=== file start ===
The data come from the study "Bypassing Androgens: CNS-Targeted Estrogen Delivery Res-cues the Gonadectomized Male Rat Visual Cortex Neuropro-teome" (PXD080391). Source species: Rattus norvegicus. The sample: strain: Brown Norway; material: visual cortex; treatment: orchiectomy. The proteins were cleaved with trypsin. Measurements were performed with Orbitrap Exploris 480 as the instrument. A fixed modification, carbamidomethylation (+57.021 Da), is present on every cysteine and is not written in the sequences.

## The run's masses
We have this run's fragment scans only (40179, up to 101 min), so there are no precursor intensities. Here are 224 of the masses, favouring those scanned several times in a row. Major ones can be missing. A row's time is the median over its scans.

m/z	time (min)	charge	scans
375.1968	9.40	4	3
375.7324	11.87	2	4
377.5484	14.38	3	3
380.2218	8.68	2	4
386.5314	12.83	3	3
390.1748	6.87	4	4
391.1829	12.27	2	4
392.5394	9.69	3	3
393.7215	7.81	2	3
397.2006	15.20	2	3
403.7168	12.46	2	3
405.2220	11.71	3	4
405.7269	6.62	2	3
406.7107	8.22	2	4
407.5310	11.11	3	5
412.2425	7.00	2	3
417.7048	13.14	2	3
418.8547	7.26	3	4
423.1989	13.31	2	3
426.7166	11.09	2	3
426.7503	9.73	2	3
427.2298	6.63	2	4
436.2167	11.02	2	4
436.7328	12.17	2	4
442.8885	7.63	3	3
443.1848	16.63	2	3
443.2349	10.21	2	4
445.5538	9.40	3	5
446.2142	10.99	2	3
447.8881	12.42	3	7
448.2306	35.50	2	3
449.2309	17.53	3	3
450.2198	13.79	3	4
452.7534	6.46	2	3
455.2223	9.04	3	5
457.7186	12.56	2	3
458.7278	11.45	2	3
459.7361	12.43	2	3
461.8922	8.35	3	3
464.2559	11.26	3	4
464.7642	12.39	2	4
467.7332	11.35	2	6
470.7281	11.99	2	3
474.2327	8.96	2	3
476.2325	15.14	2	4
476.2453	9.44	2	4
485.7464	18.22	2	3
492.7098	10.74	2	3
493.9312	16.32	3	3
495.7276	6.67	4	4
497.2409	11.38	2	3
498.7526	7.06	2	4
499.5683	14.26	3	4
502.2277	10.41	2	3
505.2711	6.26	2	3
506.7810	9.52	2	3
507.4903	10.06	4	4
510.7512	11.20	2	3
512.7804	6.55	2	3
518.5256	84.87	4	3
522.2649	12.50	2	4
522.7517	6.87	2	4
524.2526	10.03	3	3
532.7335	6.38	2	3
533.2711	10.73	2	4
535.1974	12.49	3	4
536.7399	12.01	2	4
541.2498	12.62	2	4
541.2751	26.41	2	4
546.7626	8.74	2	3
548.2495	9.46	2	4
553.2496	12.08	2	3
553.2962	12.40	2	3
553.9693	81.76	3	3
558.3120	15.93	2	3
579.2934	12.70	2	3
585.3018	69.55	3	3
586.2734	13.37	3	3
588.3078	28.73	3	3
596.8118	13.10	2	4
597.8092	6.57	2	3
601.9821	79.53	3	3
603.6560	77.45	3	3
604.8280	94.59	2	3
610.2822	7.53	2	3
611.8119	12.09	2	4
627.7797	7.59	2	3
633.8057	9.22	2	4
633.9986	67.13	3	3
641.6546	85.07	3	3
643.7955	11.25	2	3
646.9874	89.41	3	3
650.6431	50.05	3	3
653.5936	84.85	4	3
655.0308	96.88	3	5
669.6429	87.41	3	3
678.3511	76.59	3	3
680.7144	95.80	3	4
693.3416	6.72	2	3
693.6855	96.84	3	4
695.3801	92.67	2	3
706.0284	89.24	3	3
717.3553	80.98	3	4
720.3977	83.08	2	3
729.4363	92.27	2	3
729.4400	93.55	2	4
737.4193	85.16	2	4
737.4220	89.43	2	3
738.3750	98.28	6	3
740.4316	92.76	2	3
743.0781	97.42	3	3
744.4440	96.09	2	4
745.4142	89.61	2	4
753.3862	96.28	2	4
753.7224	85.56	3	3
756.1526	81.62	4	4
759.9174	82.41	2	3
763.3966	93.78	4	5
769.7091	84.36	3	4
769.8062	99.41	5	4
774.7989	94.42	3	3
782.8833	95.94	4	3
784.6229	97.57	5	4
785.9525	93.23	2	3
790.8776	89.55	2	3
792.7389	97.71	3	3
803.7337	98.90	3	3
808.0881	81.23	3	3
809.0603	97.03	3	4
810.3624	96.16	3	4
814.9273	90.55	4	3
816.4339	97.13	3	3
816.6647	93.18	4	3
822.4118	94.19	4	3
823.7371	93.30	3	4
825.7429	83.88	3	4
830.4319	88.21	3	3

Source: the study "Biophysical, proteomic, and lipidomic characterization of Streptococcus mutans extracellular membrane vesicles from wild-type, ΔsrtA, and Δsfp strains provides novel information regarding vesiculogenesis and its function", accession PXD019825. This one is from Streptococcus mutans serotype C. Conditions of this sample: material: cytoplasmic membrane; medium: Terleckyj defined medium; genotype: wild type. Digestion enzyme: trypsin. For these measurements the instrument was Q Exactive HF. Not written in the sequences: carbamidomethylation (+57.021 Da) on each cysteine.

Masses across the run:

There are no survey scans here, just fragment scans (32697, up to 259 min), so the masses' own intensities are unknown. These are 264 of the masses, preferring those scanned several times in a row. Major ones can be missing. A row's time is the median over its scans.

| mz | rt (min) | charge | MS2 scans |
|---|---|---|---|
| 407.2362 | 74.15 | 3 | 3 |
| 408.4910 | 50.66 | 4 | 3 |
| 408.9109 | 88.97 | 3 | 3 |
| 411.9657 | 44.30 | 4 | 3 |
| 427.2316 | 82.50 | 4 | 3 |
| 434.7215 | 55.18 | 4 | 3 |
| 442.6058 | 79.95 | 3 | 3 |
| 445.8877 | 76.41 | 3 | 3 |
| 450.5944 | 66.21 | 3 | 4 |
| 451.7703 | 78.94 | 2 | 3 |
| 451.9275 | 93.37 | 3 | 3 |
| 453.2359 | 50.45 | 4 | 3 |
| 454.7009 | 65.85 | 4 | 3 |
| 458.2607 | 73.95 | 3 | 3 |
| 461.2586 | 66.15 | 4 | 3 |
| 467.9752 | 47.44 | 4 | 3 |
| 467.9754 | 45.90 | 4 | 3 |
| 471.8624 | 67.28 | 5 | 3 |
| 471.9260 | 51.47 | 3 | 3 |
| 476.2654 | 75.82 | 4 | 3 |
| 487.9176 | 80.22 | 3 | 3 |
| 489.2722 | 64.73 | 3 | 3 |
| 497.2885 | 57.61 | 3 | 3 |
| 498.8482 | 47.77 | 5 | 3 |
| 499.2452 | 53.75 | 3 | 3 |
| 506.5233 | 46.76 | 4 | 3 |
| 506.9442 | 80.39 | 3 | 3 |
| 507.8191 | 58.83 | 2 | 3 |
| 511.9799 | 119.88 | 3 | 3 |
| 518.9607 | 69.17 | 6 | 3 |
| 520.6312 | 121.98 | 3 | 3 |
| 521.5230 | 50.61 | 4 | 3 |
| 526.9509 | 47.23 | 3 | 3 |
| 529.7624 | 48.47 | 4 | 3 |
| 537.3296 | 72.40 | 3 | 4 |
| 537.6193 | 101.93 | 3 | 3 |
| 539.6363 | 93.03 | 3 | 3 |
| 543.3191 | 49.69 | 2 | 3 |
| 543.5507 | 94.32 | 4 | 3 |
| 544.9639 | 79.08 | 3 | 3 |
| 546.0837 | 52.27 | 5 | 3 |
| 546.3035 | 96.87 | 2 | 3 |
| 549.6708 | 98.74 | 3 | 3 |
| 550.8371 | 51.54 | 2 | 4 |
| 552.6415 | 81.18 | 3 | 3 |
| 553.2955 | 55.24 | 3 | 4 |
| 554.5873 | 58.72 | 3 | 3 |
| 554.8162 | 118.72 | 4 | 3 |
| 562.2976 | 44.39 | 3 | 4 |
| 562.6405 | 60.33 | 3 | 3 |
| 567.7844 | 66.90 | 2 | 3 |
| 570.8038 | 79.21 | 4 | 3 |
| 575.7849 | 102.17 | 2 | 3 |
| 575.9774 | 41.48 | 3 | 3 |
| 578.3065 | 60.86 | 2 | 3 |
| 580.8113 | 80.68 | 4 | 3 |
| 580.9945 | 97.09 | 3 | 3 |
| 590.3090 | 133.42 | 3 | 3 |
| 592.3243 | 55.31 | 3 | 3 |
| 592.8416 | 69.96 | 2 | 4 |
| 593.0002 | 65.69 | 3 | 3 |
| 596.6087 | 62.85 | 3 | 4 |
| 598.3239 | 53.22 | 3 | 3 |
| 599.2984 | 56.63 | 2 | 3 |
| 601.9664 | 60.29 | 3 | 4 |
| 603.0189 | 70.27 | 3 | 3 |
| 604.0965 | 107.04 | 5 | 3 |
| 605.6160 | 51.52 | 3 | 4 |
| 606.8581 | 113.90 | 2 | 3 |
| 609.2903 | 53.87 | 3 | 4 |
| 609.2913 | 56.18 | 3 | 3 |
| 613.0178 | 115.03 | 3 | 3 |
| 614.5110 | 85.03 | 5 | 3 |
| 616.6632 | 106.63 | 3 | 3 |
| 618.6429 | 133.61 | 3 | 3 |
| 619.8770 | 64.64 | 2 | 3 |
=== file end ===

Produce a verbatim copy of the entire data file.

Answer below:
The data come from the study "Bypassing Androgens: CNS-Targeted Estrogen Delivery Res-cues the Gonadectomized Male Rat Visual Cortex Neuropro-teome" (PXD080391). Source species: Rattus norvegicus. The sample: strain: Brown Norway; material: visual cortex; treatment: orchiectomy. The proteins were cleaved with trypsin. Measurements were performed with Orbitrap Exploris 480 as the instrument. A fixed modification, carbamidomethylation (+57.021 Da), is present on every cysteine and is not written in the sequences.

## The run's masses
We have this run's fragment scans only (40179, up to 101 min), so there are no precursor intensities. Here are 224 of the masses, favouring those scanned several times in a row. Major ones can be missing. A row's time is the median over its scans.

m/z	time (min)	charge	scans
375.1968	9.40	4	3
375.7324	11.87	2	4
377.5484	14.38	3	3
380.2218	8.68	2	4
386.5314	12.83	3	3
390.1748	6.87	4	4
391.1829	12.27	2	4
392.5394	9.69	3	3
393.7215	7.81	2	3
397.2006	15.20	2	3
403.7168	12.46	2	3
405.2220	11.71	3	4
405.7269	6.62	2	3
406.7107	8.22	2	4
407.5310	11.11	3	5
412.2425	7.00	2	3
417.7048	13.14	2	3
418.8547	7.26	3	4
423.1989	13.31	2	3
426.7166	11.09	2	3
426.7503	9.73	2	3
427.2298	6.63	2	4
436.2167	11.02	2	4
436.7328	12.17	2	4
442.8885	7.63	3	3
443.1848	16.63	2	3
443.2349	10.21	2	4
445.5538	9.40	3	5
446.2142	10.99	2	3
447.8881	12.42	3	7
448.2306	35.50	2	3
449.2309	17.53	3	3
450.2198	13.79	3	4
452.7534	6.46	2	3
455.2223	9.04	3	5
457.7186	12.56	2	3
458.7278	11.45	2	3
459.7361	12.43	2	3
461.8922	8.35	3	3
464.2559	11.26	3	4
464.7642	12.39	2	4
467.7332	11.35	2	6
470.7281	11.99	2	3
474.2327	8.96	2	3
476.2325	15.14	2	4
476.2453	9.44	2	4
485.7464	18.22	2	3
492.7098	10.74	2	3
493.9312	16.32	3	3
495.7276	6.67	4	4
497.2409	11.38	2	3
498.7526	7.06	2	4
499.5683	14.26	3	4
502.2277	10.41	2	3
505.2711	6.26	2	3
506.7810	9.52	2	3
507.4903	10.06	4	4
510.7512	11.20	2	3
512.7804	6.55	2	3
518.5256	84.87	4	3
522.2649	12.50	2	4
522.7517	6.87	2	4
524.2526	10.03	3	3
532.7335	6.38	2	3
533.2711	10.73	2	4
535.1974	12.49	3	4
536.7399	12.01	2	4
541.2498	12.62	2	4
541.2751	26.41	2	4
546.7626	8.74	2	3
548.2495	9.46	2	4
553.2496	12.08	2	3
553.2962	12.40	2	3
553.9693	81.76	3	3
558.3120	15.93	2	3
579.2934	12.70	2	3
585.3018	69.55	3	3
586.2734	13.37	3	3
588.3078	28.73	3	3
596.8118	13.10	2	4
597.8092	6.57	2	3
601.9821	79.53	3	3
603.6560	77.45	3	3
604.8280	94.59	2	3
610.2822	7.53	2	3
611.8119	12.09	2	4
627.7797	7.59	2	3
633.8057	9.22	2	4
633.9986	67.13	3	3
641.6546	85.07	3	3
643.7955	11.25	2	3
646.9874	89.41	3	3
650.6431	50.05	3	3
653.5936	84.85	4	3
655.0308	96.88	3	5
669.6429	87.41	3	3
678.3511	76.59	3	3
680.7144	95.80	3	4
693.3416	6.72	2	3
693.6855	96.84	3	4
695.3801	92.67	2	3
706.0284	89.24	3	3
717.3553	80.98	3	4
720.3977	83.08	2	3
729.4363	92.27	2	3
729.4400	93.55	2	4
737.4193	85.16	2	4
737.4220	89.43	2	3
738.3750	98.28	6	3
740.4316	92.76	2	3
743.0781	97.42	3	3
744.4440	96.09	2	4
745.4142	89.61	2	4
753.3862	96.28	2	4
753.7224	85.56	3	3
756.1526	81.62	4	4
759.9174	82.41	2	3
763.3966	93.78	4	5
769.7091	84.36	3	4
769.8062	99.41	5	4
774.7989	94.42	3	3
782.8833	95.94	4	3
784.6229	97.57	5	4
785.9525	93.23	2	3
790.8776	89.55	2	3
792.7389	97.71	3	3
803.7337	98.90	3	3
808.0881	81.23	3	3
809.0603	97.03	3	4
810.3624	96.16	3	4
814.9273	90.55	4	3
816.4339	97.13	3	3
816.6647	93.18	4	3
822.4118	94.19	4	3
823.7371	93.30	3	4
825.7429	83.88	3	4
830.4319	88.21	3	3

Source: the study "Biophysical, proteomic, and lipidomic characterization of Streptococcus mutans extracellular membrane vesicles from wild-type, ΔsrtA, and Δsfp strains provides novel information regarding vesiculogenesis and its function", accession PXD019825. This one is from Streptococcus mutans serotype C. Conditions of this sample: material: cytoplasmic membrane; medium: Terleckyj defined medium; genotype: wild type. Digestion enzyme: trypsin. For these measurements the instrument was Q Exactive HF. Not written in the sequences: carbamidomethylation (+57.021 Da) on each cysteine.

Masses across the run:

There are no survey scans here, just fragment scans (32697, up to 259 min), so the masses' own intensities are unknown. These are 264 of the masses, preferring those scanned several times in a row. Major ones can be missing. A row's time is the median over its scans.

| mz | rt (min) | charge | MS2 scans |
|---|---|---|---|
| 407.2362 | 74.15 | 3 | 3 |
| 408.4910 | 50.66 | 4 | 3 |
| 408.9109 | 88.97 | 3 | 3 |
| 411.9657 | 44.30 | 4 | 3 |
| 427.2316 | 82.50 | 4 | 3 |
| 434.7215 | 55.18 | 4 | 3 |
| 442.6058 | 79.95 | 3 | 3 |
| 445.8877 | 76.41 | 3 | 3 |
| 450.5944 | 66.21 | 3 | 4 |
| 451.7703 | 78.94 | 2 | 3 |
| 451.9275 | 93.37 | 3 | 3 |
| 453.2359 | 50.45 | 4 | 3 |
| 454.7009 | 65.85 | 4 | 3 |
| 458.2607 | 73.95 | 3 | 3 |
| 461.2586 | 66.15 | 4 | 3 |
| 467.9752 | 47.44 | 4 | 3 |
| 467.9754 | 45.90 | 4 | 3 |
| 471.8624 | 67.28 | 5 | 3 |
| 471.9260 | 51.47 | 3 | 3 |
| 476.2654 | 75.82 | 4 | 3 |
| 487.9176 | 80.22 | 3 | 3 |
| 489.2722 | 64.73 | 3 | 3 |
| 497.2885 | 57.61 | 3 | 3 |
| 498.8482 | 47.77 | 5 | 3 |
| 499.2452 | 53.75 | 3 | 3 |
| 506.5233 | 46.76 | 4 | 3 |
| 506.9442 | 80.39 | 3 | 3 |
| 507.8191 | 58.83 | 2 | 3 |
| 511.9799 | 119.88 | 3 | 3 |
| 518.9607 | 69.17 | 6 | 3 |
| 520.6312 | 121.98 | 3 | 3 |
| 521.5230 | 50.61 | 4 | 3 |
| 526.9509 | 47.23 | 3 | 3 |
| 529.7624 | 48.47 | 4 | 3 |
| 537.3296 | 72.40 | 3 | 4 |
| 537.6193 | 101.93 | 3 | 3 |
| 539.6363 | 93.03 | 3 | 3 |
| 543.3191 | 49.69 | 2 | 3 |
| 543.5507 | 94.32 | 4 | 3 |
| 544.9639 | 79.08 | 3 | 3 |
| 546.0837 | 52.27 | 5 | 3 |
| 546.3035 | 96.87 | 2 | 3 |
| 549.6708 | 98.74 | 3 | 3 |
| 550.8371 | 51.54 | 2 | 4 |
| 552.6415 | 81.18 | 3 | 3 |
| 553.2955 | 55.24 | 3 | 4 |
| 554.5873 | 58.72 | 3 | 3 |
| 554.8162 | 118.72 | 4 | 3 |
| 562.2976 | 44.39 | 3 | 4 |
| 562.6405 | 60.33 | 3 | 3 |
| 567.7844 | 66.90 | 2 | 3 |
| 570.8038 | 79.21 | 4 | 3 |
| 575.7849 | 102.17 | 2 | 3 |
| 575.9774 | 41.48 | 3 | 3 |
| 578.3065 | 60.86 | 2 | 3 |
| 580.8113 | 80.68 | 4 | 3 |
| 580.9945 | 97.09 | 3 | 3 |
| 590.3090 | 133.42 | 3 | 3 |
| 592.3243 | 55.31 | 3 | 3 |
| 592.8416 | 69.96 | 2 | 4 |
| 593.0002 | 65.69 | 3 | 3 |
| 596.6087 | 62.85 | 3 | 4 |
| 598.3239 | 53.22 | 3 | 3 |
| 599.2984 | 56.63 | 2 | 3 |
| 601.9664 | 60.29 | 3 | 4 |
| 603.0189 | 70.27 | 3 | 3 |
| 604.0965 | 107.04 | 5 | 3 |
| 605.6160 | 51.52 | 3 | 4 |
| 606.8581 | 113.90 | 2 | 3 |
| 609.2903 | 53.87 | 3 | 4 |
| 609.2913 | 56.18 | 3 | 3 |
| 613.0178 | 115.03 | 3 | 3 |
| 614.5110 | 85.03 | 5 | 3 |
| 616.6632 | 106.63 | 3 | 3 |
| 618.6429 | 133.61 | 3 | 3 |
| 619.8770 | 64.64 | 2 | 3 |